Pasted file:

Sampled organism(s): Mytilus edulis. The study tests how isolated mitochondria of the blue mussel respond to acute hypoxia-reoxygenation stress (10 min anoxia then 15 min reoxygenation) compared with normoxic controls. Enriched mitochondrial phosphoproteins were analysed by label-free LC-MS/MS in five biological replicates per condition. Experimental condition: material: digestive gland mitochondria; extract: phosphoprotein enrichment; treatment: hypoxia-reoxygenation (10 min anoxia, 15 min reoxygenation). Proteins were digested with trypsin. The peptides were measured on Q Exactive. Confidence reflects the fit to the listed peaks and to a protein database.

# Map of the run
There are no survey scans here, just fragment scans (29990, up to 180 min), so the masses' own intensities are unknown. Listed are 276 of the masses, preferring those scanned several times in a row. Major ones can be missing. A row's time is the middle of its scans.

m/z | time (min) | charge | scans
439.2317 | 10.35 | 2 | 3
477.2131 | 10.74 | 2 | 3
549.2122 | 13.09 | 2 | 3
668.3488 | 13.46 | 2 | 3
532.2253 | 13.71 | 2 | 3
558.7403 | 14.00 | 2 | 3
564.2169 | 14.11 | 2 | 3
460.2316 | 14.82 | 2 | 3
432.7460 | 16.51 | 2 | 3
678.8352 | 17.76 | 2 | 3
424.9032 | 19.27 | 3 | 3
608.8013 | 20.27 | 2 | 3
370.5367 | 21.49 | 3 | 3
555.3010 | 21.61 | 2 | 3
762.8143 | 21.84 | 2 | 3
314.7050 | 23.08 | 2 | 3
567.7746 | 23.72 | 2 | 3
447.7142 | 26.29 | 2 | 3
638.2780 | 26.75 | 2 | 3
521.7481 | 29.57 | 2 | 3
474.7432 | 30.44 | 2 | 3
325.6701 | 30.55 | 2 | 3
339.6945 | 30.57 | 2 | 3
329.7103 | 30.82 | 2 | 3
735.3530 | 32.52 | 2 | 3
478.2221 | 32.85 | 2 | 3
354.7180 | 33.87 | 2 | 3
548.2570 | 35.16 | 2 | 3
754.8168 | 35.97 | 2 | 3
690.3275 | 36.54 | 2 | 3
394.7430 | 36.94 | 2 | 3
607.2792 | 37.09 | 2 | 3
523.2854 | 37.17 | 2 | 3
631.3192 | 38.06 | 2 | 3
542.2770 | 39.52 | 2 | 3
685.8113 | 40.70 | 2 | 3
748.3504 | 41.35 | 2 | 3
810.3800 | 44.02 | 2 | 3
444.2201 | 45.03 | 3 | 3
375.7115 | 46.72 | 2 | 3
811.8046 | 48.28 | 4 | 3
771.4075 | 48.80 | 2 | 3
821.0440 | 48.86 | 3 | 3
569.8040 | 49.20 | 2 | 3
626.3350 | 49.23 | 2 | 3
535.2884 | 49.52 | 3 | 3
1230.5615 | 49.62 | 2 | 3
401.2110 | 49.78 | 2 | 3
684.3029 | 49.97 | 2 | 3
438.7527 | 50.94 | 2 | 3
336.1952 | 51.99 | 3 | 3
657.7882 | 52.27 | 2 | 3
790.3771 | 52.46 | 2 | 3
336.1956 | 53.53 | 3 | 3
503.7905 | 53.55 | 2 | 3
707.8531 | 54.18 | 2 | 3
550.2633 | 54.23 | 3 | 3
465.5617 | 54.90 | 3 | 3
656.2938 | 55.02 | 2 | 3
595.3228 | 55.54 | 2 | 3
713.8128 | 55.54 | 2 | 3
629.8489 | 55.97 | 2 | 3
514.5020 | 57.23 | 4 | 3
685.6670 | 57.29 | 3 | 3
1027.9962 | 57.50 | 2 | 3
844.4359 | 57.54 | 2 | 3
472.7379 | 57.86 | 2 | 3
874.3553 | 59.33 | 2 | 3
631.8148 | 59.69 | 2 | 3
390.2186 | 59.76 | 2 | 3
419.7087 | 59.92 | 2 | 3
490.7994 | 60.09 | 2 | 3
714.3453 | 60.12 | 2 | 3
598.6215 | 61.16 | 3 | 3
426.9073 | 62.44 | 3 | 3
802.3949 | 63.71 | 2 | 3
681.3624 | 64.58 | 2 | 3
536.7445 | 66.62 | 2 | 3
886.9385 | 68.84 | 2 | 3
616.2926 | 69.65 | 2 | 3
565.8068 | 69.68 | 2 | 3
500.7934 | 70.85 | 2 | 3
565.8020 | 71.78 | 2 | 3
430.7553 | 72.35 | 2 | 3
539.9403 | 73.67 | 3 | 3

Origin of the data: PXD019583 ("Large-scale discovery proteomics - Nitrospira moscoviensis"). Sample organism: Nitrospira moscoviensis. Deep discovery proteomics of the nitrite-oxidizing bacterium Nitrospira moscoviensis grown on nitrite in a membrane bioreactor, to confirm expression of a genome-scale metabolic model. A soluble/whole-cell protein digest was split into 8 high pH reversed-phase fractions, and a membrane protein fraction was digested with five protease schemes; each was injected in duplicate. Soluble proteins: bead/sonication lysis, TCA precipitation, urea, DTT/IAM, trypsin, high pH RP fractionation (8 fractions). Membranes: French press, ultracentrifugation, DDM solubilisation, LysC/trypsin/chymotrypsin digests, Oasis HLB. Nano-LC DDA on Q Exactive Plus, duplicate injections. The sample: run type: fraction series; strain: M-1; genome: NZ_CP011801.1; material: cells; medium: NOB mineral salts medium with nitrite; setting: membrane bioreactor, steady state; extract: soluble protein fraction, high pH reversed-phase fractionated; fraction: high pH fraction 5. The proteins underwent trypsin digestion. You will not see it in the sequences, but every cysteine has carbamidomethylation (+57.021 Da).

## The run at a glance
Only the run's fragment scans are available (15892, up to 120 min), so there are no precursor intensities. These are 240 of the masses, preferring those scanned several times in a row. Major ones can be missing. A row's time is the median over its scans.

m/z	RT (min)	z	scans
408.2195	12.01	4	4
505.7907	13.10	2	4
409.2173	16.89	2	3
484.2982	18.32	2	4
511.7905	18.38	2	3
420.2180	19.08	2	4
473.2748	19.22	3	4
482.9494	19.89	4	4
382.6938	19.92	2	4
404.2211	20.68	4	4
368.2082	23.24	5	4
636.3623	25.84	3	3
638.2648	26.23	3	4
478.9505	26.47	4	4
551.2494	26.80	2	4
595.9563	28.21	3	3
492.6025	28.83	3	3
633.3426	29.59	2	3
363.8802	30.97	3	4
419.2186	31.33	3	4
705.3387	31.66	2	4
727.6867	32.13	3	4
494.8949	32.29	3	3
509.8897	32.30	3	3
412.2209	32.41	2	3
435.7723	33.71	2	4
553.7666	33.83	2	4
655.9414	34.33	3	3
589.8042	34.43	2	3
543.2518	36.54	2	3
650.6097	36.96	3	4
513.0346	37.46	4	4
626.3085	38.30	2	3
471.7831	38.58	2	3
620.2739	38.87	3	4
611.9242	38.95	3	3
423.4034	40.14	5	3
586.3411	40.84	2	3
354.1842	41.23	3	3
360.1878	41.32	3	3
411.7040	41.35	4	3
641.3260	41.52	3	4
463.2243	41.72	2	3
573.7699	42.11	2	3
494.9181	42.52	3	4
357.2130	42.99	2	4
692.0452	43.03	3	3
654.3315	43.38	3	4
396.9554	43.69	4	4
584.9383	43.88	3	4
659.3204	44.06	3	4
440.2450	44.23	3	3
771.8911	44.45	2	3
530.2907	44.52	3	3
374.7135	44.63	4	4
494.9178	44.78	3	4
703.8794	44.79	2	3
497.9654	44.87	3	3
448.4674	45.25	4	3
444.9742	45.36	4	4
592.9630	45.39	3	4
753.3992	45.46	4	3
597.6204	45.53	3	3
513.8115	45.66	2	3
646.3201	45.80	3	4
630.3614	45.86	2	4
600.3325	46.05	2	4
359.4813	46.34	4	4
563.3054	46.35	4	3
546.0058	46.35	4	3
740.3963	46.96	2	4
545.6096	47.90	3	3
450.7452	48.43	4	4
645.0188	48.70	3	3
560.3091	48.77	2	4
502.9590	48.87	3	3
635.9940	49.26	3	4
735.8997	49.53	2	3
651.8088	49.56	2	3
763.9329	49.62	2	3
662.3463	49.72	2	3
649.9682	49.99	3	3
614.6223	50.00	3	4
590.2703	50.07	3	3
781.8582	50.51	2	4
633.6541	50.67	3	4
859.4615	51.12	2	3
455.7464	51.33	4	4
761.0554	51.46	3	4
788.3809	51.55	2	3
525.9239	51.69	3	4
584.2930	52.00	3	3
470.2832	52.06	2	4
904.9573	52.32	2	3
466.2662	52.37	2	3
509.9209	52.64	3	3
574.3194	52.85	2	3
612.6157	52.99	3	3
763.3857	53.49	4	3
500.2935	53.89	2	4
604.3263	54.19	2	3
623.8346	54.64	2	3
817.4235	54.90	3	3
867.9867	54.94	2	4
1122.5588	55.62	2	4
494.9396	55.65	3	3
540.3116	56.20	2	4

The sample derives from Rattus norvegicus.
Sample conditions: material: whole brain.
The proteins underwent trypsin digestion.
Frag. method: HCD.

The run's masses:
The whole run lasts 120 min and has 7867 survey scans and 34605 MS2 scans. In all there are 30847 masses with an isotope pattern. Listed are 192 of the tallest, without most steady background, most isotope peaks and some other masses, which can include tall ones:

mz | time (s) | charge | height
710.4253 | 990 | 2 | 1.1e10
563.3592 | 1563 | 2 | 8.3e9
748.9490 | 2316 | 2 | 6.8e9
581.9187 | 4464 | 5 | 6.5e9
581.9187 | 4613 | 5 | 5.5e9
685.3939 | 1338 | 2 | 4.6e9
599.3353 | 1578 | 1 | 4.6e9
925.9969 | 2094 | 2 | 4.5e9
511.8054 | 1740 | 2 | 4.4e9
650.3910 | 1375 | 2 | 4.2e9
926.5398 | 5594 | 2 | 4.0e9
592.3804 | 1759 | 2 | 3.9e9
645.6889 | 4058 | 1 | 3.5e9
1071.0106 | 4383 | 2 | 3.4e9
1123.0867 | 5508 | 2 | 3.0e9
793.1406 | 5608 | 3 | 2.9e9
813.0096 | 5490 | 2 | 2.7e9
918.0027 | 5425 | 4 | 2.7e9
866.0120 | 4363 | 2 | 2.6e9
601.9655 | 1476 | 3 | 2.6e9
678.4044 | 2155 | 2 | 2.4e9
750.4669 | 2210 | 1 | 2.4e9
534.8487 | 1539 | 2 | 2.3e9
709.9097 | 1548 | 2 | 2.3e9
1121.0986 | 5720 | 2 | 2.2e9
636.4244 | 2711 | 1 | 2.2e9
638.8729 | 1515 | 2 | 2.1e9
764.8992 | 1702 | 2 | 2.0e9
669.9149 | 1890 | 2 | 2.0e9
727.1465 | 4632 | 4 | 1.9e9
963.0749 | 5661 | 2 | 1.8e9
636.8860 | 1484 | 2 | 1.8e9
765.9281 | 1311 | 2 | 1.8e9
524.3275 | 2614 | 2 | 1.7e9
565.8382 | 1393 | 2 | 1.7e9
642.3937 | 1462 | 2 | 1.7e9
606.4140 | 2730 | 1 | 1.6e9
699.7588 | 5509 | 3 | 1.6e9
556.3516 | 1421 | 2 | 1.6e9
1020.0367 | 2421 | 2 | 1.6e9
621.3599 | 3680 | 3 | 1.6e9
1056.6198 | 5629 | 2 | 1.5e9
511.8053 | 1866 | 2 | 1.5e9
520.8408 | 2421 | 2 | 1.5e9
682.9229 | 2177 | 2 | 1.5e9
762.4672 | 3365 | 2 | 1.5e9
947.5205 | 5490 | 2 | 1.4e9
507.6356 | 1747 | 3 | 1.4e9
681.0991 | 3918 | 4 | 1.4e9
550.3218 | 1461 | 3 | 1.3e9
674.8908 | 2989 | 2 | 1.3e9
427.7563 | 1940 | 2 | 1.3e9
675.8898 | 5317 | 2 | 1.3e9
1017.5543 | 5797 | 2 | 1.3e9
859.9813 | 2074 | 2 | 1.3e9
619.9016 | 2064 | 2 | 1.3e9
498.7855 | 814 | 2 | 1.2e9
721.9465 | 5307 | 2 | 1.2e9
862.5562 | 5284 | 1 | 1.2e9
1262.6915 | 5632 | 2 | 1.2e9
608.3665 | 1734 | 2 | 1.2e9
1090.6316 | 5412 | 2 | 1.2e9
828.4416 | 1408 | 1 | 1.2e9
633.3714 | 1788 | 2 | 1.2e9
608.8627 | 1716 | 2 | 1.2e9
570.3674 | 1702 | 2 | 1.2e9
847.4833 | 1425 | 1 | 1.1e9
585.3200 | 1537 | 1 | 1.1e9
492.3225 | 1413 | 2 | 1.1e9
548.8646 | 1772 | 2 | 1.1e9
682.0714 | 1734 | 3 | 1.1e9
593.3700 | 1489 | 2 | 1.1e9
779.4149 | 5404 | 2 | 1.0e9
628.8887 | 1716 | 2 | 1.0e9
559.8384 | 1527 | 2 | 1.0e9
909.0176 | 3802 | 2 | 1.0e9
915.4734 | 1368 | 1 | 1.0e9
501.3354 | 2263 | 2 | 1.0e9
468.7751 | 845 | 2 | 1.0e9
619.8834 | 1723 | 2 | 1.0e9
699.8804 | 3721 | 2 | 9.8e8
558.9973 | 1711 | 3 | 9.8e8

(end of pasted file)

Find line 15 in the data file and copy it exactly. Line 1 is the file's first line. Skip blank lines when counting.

424.9032 | 19.27 | 3 | 3